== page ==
Sunday, April 22, 2012

NOFA Conference: Bees, Remedies, and Greens

My favorite seminar at the NOFA conference by far, was Marina Marchese’s presentation on bees and beekeeping. As she is the president of Backyard Beekeepers and a long time beekeeper, she had a huge retinue of advice to share about her experiences. She covered basic bee behaviors, favorite flowers, arrangement of the hive, and diseases and treatments. The most interesting parts of her lecture was her knowledge of the behavior of bees just from experience: that they tire, get hungry, become frustrated when it rains too much; her talk really helped humanize bees for me. We learned about the different types of honey that can be made, the collection of beeswax to make candles, and that chewing propolis (fragrant resin that the bees produce) can alleviate a sore throat. Her presentation made beekeeping sound simple, rewarding, and enjoyable. The second seminar I attended was Food as Medicine with Leigh White. Her lecture was all about the hidden health benefits of food, as well as home remedies. We learned about Naturopathic Therapy and its emphasis on natural treatments, cleansing, and detoxification. She gave us insight into the use of ginger, garlic, onion, honey, and tea to simply treat a variety of ailments such as headache, stomach ache, burns, dry skin, sore throat, and toxins. The third seminar I attended with Collards and Other Cold Weather Greens with John Turenne, Wayne Hansen, and Leigh White. This seminar took place in one of the MCC kitchens, where our instructors made quite a few kale, collard, and swiss chard dishes for the class to try. Originally I thought this session would be more on health benefits, flavor, and growing methods of the greens, but I was rather disappointed that it was almost entirely about recipes and cooking techniques. I did fortunately learn how to make some pretty delicious leafy green dishes. Because this seminar ended 30 minutes early, I went and joined the New Farmer Show and Tell with Shannon Raider and Susan Mitchell, which dealt with new farmers and their advice on farming techniques that were most helpful to them. This seminar was small and very simple, with the presenters passing around multiple tools and explaining why they were so useful. I especially liked their talk on the hand cultivator (the name for that forked hoe thing) just because that is perhaps my favorite garden tool which I use as a multipurpose tool to do anything. Overall, I think the NOFA conference was a great success and I’m very much glad that we were able to attend. The Seminars were fascinating, the potluck was delicious, and the venders all had some incredibly interesting items. I was even able to win some organic plant food in a raffle! I was impressed in the number and diversity of the farmers and students who attended, from all different ages and backgrounds. NOFA is definitely something that I would like to attend in the future. -->Paul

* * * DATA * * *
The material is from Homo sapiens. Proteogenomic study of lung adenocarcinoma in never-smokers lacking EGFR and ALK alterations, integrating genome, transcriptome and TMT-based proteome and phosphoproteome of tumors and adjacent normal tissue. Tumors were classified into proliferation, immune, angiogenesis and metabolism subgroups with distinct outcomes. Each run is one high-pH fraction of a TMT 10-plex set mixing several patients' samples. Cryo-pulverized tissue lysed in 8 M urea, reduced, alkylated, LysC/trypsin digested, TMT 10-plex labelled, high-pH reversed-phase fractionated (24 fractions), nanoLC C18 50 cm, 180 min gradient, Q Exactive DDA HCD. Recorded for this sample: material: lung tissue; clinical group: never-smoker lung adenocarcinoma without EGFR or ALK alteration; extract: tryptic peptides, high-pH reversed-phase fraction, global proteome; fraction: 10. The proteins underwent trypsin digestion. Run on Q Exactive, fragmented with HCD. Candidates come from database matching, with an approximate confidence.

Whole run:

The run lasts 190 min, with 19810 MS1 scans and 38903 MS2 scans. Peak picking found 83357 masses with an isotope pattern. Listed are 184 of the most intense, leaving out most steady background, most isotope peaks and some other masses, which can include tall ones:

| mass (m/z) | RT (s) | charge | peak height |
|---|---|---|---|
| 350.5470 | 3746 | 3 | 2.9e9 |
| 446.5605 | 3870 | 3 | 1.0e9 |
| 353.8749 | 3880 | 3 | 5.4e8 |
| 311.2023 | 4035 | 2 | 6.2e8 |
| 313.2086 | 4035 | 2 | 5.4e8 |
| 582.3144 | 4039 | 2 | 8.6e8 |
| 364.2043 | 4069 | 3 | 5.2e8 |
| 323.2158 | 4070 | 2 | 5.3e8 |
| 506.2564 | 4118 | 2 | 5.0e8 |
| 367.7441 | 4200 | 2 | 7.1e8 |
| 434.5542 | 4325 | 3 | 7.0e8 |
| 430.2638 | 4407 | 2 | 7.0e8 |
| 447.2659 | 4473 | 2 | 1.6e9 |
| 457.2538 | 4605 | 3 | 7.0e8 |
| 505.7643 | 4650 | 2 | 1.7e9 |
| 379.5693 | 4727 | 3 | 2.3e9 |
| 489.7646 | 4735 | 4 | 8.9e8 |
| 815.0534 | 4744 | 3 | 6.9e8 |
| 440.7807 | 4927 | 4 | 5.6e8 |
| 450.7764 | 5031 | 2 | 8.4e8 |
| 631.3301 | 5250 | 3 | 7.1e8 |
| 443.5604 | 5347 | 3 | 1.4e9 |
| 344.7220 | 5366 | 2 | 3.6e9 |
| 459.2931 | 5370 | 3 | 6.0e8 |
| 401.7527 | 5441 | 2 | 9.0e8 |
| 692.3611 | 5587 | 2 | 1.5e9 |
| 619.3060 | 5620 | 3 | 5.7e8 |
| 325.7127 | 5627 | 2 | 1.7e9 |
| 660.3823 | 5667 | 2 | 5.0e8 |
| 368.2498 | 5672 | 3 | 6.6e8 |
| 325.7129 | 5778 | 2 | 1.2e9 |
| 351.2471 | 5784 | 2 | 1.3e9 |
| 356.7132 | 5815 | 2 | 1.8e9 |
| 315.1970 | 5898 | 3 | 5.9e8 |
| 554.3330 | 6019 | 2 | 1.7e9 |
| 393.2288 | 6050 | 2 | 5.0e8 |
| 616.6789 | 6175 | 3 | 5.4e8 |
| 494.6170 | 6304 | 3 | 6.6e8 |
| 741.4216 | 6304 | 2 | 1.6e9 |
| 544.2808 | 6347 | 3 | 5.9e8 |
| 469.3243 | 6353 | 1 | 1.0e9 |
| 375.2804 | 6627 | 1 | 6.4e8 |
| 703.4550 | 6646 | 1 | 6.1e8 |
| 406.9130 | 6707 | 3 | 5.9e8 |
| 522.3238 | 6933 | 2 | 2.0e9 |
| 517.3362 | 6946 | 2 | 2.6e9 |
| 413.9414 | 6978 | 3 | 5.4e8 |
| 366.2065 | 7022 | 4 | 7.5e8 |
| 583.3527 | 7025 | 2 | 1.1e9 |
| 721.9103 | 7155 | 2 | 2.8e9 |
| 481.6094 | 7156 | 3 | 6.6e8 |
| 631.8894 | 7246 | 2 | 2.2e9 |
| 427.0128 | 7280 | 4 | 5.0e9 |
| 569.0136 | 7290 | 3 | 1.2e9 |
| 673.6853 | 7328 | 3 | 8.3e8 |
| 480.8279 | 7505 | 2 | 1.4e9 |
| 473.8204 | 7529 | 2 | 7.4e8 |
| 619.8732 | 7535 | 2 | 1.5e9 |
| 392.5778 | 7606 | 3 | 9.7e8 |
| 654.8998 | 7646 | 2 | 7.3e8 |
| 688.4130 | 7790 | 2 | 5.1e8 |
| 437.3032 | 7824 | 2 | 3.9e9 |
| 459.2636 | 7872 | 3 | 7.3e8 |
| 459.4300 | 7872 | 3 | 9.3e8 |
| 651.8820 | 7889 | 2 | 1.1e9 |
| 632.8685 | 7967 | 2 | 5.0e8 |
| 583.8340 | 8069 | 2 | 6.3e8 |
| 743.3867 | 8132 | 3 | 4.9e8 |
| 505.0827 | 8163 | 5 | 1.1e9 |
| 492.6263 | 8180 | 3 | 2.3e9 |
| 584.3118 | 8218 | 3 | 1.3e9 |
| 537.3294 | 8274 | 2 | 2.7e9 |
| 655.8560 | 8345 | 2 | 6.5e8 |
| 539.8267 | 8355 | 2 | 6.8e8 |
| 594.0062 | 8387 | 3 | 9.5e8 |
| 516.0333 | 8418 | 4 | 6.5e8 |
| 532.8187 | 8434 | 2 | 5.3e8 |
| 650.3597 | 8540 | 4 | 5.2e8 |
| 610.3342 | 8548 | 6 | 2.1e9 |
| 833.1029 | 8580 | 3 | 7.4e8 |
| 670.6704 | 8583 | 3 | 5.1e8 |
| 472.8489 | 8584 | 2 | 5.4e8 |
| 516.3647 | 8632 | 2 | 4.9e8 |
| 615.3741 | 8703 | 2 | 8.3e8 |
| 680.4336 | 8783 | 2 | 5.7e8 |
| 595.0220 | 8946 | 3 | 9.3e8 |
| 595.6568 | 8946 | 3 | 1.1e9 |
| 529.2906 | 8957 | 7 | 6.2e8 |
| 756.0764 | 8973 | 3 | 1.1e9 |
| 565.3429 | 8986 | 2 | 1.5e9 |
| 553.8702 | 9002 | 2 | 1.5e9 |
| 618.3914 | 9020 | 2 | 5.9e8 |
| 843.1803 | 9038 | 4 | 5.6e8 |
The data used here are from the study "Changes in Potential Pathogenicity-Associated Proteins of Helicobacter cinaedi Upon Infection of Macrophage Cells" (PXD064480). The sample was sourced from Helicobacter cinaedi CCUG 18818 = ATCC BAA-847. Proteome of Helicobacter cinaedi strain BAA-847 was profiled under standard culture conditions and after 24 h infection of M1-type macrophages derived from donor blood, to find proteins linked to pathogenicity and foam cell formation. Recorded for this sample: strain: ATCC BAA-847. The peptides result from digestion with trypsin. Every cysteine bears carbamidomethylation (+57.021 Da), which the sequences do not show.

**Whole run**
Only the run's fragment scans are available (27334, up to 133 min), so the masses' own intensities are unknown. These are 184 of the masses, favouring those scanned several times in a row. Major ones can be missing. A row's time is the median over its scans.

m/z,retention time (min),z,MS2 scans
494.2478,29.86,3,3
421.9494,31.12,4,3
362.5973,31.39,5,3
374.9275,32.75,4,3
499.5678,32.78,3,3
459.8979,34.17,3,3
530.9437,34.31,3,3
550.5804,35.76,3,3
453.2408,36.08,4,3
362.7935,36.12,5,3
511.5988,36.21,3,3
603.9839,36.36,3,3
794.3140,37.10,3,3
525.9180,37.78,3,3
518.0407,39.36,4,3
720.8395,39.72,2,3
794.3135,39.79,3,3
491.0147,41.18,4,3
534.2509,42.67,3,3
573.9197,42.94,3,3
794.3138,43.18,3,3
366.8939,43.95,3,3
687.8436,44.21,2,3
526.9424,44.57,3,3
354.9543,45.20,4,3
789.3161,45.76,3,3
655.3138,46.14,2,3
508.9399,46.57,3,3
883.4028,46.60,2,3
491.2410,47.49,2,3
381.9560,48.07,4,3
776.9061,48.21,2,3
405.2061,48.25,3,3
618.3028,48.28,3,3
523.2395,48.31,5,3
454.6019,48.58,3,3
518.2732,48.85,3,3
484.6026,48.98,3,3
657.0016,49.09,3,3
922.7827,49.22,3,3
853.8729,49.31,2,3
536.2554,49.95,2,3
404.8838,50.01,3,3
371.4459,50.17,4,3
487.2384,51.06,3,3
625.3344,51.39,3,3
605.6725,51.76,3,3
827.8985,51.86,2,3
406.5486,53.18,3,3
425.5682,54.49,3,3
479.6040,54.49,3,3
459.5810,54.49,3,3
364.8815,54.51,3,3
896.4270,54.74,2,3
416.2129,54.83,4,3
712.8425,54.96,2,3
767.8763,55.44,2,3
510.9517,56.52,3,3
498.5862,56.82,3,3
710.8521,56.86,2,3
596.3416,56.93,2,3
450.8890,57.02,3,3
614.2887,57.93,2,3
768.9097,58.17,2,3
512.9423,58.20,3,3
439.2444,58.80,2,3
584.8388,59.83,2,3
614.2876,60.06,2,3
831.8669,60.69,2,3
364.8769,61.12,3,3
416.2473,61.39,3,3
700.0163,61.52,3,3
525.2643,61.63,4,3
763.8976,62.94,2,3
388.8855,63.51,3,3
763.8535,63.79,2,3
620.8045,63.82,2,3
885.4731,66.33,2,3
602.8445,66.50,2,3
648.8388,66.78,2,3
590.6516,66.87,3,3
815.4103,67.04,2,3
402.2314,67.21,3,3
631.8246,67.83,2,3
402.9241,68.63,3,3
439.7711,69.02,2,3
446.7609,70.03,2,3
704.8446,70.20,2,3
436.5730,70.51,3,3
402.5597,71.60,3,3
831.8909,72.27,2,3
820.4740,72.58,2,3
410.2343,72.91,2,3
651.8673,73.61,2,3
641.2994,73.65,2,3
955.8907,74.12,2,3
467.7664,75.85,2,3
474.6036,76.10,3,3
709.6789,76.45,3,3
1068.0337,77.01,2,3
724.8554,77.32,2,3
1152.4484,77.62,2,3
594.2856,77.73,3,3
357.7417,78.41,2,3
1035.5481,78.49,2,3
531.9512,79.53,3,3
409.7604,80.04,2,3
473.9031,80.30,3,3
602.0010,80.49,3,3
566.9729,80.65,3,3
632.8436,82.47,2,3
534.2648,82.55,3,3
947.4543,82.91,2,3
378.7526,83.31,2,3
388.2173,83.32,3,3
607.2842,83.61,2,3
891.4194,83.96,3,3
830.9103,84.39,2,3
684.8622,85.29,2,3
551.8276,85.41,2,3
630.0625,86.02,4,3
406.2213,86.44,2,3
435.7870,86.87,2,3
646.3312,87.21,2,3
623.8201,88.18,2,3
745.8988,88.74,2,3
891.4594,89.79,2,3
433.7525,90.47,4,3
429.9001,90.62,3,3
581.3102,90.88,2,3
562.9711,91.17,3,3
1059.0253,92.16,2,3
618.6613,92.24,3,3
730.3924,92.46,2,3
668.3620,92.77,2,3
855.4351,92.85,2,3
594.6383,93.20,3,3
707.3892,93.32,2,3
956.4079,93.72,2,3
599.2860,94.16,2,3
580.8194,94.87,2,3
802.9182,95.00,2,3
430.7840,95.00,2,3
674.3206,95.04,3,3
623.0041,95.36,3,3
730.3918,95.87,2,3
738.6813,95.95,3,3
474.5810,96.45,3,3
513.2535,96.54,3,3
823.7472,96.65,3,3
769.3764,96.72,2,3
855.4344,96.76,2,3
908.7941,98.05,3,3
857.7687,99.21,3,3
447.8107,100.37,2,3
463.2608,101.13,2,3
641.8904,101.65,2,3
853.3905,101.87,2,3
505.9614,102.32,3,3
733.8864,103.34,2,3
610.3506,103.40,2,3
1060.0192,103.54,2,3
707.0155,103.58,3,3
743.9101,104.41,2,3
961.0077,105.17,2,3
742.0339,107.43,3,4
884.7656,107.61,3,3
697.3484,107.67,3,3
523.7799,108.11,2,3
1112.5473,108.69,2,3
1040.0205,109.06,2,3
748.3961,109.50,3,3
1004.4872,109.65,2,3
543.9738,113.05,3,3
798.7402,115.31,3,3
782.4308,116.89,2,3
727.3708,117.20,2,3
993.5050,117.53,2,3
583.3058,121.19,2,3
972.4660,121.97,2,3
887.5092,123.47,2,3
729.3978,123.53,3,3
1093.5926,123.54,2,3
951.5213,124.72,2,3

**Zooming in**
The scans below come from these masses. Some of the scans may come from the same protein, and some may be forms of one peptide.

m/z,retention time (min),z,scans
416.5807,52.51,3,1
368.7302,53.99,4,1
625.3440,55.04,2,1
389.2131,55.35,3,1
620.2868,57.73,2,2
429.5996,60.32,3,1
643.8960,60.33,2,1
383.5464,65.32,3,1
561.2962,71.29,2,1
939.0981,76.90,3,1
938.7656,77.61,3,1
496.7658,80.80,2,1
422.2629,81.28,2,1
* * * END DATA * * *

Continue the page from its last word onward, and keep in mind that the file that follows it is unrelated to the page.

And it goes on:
Sunday, April 15, 2012

"Springtime is the land awakening. The March winds are the morning yawn." - Grizzard

Lots of happenings down at SVSF as we wrap up the Spring semester and prepare for summer.
But first, a shout-out to Shane McNamara on his very happy 21st birthday! ...and a brief recap of the weeks past.
Andrew Lyons and I enjoyed a scintillating workshop at the NOFA Conference on raising nanny goats:

Paul from Beltane Farm (Lebanon, CT), mixing up some delicious chevre cheese for us. Beltane Farms is well known for their delicious artisanal farmstead goat cheeses.

Paul very kindly invited us up to Beltane to drink punch, meet the animals and sample cheeses at his seasonal tastings taking place in May.